Remote working, changes to organisational culture, and e-commerce and social media evolution are among the key business and marketing trends for 2021.
Remote working is just the start
Post-vaccine, we’ll no longer be talking about Working From Home. The future is Delivery From Anywhere.
Because the cord has truly been cut from the workplace of old with new workflows and communication streams supporting a cultural adjustment in how we all operate.
If that transformation was enforced by Covid, version 2.0 will surely bring an even more radical reimagining of organisations, driven by the rollout of true fibre broadband and especially, 5G.
And that will see the acceleration of trends such as deploying teams of virtual assistants instead of expensive and inefficient in-house administration departments, acquiring expertise solely when necessary to fill a skills gap or time deficiency.
New tools of the trade
So if we are mostly working from home, wither the office? From lockdowns to reopenings to being locked out once again, we now possess a greater appreciation of what purpose the workplace serves. More than half of companies, according to an Institute of Directors survey, already intend to slash expensive floor space, anticipating that their headcount at HQ and elsewhere will never again reach its 2019 levels.
However, let’s be honest, some roles simply work better when physically in the presence of colleagues.
And for everyone else, a space where people can gather to collaborate and confer when necessary will remain essential in the cause of sharing ideas and inspiration. Consequently, expect some of those former desk hubs to become meeting areas or bookable presentation spaces in this brave new era.
And as new staff come onboard, a 5-minute tour of introductions, a pointing to the coffee machine and emergency exit, and health and safety briefing, will be mere fluff.
Now, there is an imperative for employees to properly create a network between centre and home hub with the right office tech in place from Day 1.
No wonder Jeff Bezos was the biggest beneficiary of coronavirus.
Amazon, with 37% growth in 2020, has become almost a utility as we are drawn irrevocably towards the convenience of a one-stop online store for our coffee pods and printer paper.
What of the intangibles that can’t be delivered in a brown cardboard envelope?
Services. Support. Consultancy.
Deals for which used to be agreed over a sales meeting and a personal pitch. Now the handshake has to be secured virtually.
That online shopping mindset is spilling over into the business world too.
We can purchase Research time with the click of a mouse and an upload of a brief. We pass over control of our Social Media Management to an expert provider with a username and password and a click on Paypal. Or share access to our accounts and expenses with a Bookkeeper who we will probably never meet.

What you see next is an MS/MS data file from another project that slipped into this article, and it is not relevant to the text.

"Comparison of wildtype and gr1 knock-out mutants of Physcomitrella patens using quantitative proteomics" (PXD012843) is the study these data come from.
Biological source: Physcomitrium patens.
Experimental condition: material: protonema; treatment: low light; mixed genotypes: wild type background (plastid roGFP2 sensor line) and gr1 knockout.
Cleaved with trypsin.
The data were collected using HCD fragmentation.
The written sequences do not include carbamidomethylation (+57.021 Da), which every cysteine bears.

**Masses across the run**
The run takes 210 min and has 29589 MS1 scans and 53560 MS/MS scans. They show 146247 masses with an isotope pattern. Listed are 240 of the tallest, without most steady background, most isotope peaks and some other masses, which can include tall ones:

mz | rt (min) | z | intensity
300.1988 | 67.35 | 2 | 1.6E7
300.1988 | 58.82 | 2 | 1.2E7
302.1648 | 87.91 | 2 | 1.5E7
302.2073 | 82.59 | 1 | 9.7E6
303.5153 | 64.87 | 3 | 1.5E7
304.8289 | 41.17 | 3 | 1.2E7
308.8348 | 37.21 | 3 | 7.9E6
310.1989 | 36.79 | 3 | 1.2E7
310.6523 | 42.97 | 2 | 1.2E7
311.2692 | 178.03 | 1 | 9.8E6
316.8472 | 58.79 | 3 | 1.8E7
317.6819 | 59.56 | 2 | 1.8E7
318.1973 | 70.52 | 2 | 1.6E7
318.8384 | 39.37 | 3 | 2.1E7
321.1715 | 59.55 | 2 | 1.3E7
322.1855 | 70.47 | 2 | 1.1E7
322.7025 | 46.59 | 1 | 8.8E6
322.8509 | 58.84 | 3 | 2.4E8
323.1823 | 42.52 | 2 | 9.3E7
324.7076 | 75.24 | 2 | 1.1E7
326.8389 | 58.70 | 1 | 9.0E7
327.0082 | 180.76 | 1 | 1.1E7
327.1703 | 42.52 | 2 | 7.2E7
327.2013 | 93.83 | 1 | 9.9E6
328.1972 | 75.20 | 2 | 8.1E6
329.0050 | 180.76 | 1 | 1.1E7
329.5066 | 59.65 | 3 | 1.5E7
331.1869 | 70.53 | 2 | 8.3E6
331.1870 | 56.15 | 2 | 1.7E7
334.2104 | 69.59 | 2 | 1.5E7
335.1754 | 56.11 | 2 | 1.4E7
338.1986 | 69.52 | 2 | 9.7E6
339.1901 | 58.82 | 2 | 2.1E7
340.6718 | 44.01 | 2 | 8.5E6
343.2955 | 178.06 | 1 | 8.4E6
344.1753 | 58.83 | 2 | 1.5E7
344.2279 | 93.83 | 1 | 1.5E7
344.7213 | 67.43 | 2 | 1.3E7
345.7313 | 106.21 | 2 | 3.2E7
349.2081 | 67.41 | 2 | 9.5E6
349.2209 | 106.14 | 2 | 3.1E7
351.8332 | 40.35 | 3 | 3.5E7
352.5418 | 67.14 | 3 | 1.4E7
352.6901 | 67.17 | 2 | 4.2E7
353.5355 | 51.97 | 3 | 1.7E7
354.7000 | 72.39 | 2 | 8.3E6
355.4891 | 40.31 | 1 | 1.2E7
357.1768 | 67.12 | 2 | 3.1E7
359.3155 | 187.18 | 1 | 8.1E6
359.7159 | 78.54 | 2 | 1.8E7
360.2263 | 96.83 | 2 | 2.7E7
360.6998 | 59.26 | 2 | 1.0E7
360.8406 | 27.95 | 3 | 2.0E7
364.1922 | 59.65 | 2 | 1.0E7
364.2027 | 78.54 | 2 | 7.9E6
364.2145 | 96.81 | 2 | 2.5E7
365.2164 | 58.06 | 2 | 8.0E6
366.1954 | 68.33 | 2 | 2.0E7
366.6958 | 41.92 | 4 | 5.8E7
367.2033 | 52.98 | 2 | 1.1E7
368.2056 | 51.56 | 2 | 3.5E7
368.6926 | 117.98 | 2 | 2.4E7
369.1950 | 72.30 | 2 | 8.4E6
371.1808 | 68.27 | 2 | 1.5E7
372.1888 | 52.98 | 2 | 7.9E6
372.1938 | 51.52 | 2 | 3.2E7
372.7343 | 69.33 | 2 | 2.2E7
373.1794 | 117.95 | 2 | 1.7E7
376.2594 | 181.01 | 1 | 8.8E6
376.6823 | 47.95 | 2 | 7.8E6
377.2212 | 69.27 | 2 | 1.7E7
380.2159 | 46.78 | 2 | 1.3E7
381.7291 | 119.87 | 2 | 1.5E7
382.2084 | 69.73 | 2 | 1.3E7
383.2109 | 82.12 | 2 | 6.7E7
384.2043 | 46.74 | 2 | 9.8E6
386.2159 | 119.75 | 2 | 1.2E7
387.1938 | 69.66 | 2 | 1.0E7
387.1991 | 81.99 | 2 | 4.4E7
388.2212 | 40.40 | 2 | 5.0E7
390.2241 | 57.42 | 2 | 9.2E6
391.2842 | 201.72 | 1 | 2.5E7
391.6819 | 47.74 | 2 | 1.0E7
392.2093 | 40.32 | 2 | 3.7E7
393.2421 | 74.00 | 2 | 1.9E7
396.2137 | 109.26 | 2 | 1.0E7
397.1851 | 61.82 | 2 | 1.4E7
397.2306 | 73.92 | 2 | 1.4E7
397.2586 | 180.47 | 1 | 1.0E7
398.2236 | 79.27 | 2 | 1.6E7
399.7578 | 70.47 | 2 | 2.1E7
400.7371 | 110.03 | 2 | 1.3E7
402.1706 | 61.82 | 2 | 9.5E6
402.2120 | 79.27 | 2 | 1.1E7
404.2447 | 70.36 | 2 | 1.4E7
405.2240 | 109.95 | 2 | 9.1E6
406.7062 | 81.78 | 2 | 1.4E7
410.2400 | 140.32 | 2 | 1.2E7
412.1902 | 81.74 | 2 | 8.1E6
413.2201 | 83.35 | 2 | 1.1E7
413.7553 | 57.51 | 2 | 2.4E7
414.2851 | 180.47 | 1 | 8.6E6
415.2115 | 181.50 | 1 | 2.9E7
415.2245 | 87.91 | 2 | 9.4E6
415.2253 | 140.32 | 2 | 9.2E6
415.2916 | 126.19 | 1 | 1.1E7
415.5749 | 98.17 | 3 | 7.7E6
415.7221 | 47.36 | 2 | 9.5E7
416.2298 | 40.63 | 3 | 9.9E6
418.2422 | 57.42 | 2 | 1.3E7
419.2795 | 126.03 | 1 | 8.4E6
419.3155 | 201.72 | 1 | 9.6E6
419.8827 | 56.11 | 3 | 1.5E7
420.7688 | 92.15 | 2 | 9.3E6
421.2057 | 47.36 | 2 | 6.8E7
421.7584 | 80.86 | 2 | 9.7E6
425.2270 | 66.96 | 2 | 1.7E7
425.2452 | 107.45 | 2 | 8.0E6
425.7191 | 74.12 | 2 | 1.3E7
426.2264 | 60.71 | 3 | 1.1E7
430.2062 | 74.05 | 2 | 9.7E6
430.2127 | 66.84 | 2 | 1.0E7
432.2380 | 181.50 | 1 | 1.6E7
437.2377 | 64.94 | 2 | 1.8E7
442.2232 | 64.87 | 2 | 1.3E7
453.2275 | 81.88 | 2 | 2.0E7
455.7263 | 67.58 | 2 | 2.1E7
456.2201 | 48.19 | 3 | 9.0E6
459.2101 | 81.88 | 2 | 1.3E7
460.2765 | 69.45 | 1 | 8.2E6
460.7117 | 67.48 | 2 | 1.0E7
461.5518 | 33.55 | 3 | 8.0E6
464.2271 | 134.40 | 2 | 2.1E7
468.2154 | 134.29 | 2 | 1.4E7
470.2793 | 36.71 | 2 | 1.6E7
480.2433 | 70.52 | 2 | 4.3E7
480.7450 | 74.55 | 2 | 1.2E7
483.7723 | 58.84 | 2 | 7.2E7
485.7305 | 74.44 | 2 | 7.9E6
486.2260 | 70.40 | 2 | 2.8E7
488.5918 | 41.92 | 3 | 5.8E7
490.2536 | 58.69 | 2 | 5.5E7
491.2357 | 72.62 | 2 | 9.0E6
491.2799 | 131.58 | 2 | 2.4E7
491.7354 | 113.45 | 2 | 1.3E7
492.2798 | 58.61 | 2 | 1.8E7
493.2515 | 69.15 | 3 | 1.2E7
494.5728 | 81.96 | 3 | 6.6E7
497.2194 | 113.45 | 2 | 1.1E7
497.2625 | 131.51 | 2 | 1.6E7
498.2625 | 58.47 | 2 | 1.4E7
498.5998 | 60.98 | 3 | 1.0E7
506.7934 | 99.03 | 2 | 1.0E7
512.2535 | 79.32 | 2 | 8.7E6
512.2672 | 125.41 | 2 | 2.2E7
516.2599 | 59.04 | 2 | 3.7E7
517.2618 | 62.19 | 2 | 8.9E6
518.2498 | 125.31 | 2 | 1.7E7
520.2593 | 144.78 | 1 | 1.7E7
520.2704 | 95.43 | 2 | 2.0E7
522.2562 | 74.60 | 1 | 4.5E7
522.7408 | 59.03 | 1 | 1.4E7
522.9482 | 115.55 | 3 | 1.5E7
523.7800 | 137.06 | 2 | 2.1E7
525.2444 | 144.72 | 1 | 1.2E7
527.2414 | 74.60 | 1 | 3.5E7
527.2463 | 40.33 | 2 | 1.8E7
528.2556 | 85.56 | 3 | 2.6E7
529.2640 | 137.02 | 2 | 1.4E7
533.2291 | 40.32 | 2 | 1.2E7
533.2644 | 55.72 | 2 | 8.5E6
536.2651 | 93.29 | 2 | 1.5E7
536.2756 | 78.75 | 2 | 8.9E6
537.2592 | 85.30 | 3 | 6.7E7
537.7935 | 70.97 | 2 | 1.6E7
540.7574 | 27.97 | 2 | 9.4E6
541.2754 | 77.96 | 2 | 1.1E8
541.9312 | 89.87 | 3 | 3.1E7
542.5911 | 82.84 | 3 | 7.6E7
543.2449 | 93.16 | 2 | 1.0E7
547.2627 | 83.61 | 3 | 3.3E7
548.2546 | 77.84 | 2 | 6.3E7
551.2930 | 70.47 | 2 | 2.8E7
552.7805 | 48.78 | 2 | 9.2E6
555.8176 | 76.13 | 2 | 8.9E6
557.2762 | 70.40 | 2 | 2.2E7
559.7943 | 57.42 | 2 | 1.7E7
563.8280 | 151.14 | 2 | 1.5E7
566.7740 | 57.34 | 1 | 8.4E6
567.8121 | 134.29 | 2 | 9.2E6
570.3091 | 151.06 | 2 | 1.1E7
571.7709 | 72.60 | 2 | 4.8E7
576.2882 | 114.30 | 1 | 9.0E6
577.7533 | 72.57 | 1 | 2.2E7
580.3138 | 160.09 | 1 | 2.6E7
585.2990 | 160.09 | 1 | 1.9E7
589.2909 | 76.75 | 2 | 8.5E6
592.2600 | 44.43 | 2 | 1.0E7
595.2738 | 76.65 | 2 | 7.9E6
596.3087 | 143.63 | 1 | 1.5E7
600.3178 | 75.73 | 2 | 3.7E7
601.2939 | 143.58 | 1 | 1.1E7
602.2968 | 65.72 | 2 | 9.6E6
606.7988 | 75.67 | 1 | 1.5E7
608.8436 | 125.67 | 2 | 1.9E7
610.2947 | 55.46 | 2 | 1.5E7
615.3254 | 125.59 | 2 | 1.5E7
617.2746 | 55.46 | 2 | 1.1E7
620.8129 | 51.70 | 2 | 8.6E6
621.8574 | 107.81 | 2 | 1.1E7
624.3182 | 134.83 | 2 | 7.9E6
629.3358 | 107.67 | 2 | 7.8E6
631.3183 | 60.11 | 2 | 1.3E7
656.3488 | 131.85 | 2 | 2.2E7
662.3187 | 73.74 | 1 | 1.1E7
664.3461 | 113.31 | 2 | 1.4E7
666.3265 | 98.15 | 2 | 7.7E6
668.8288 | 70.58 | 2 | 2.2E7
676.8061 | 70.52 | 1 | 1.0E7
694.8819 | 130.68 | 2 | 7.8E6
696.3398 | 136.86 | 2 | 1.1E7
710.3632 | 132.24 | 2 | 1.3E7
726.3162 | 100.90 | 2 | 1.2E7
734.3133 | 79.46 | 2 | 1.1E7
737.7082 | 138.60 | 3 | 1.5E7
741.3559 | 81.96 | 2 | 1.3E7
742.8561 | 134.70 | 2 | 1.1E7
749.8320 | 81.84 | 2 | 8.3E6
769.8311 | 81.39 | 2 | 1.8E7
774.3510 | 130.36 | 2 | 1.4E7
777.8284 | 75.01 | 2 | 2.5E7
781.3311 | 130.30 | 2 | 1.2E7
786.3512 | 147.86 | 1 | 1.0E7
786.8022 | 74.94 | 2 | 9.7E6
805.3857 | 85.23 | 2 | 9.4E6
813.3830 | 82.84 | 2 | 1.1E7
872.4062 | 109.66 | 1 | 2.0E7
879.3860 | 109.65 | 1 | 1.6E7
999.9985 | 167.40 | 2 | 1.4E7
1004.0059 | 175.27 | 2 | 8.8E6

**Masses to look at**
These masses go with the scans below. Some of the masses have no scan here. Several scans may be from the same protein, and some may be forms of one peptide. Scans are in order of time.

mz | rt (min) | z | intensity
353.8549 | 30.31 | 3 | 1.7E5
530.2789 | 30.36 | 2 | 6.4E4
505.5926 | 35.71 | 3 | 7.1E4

Organisations who make their services as easy to buy as a supermarket shop will flourish.
E-Learning isn’t just for school kids
The concept of everyone in your company jamming themselves in a single, stuffy conference room for a training day won’t pass the comfort threshold for some time yet.
Learning new skills or procedures remotely has become a necessity and the first wave of Covid disruption brought an explosion in knowledge acquisition as people – either for self-interest or future-proofing their career (or a love of baking) – sought upgrades in their personal development path.
Organisations who want to keep their employees at the cutting edge need to invest in digital educational tools.
Someone standing in front of their webcam reeling off the 2018 version of their Powerpoint just doesn’t cut it with those who can train and mentor effectively through the laptop screen with world-class resources remaining ahead of the game.
Corporate culture, disrupted but still with unified purpose
GenZ aren’t the only ones demanding a meaning to their jobs above and beyond a paycheque (or, more accurately, a bank transfer) and a place to spend the 9-5.
There is an expectation that a clear sense of values and purpose will filter throughout the organisation and provide enough of a genuine meaning to answer the question: ‘why am I here?’
Flexible hours, free coffee (of the decent variety) and wine on a Friday are all great perks. But we’ve moved on from the fussball table in the corner and the beanbags on the floor to the kind of valuable assets that motivate and retain talent – and customers.
We expect real development, a personal investment from our leaders, empathy, encouragement and constructive critiques rather than a bawling down the phone from the age of the dinosaurs.
With staff morale more precarious amid Covid, clear communications are vital, particularly with face-to-face time at a premium. It’s not merely about what we say, but how we say it.
Be social, buy influence
We’re all living vicariously through leafing through old Instagram feeds of exotic trips past and special Saturdays in the pub plastered over Facebook.
The personal experience lives on, even now, as brands strive to recreate up-close excitement in a post.
It’s inviting disdain – or worse, an unfollow - to merely sell, sell, sell on social media.
It’s a transaction, where authenticity and engagement are priceless. That’s why the influencers will continue to play an ever more important role.
If we can buy from anywhere, we will invariably choose who we like.
Mark Woods is a freelance business writer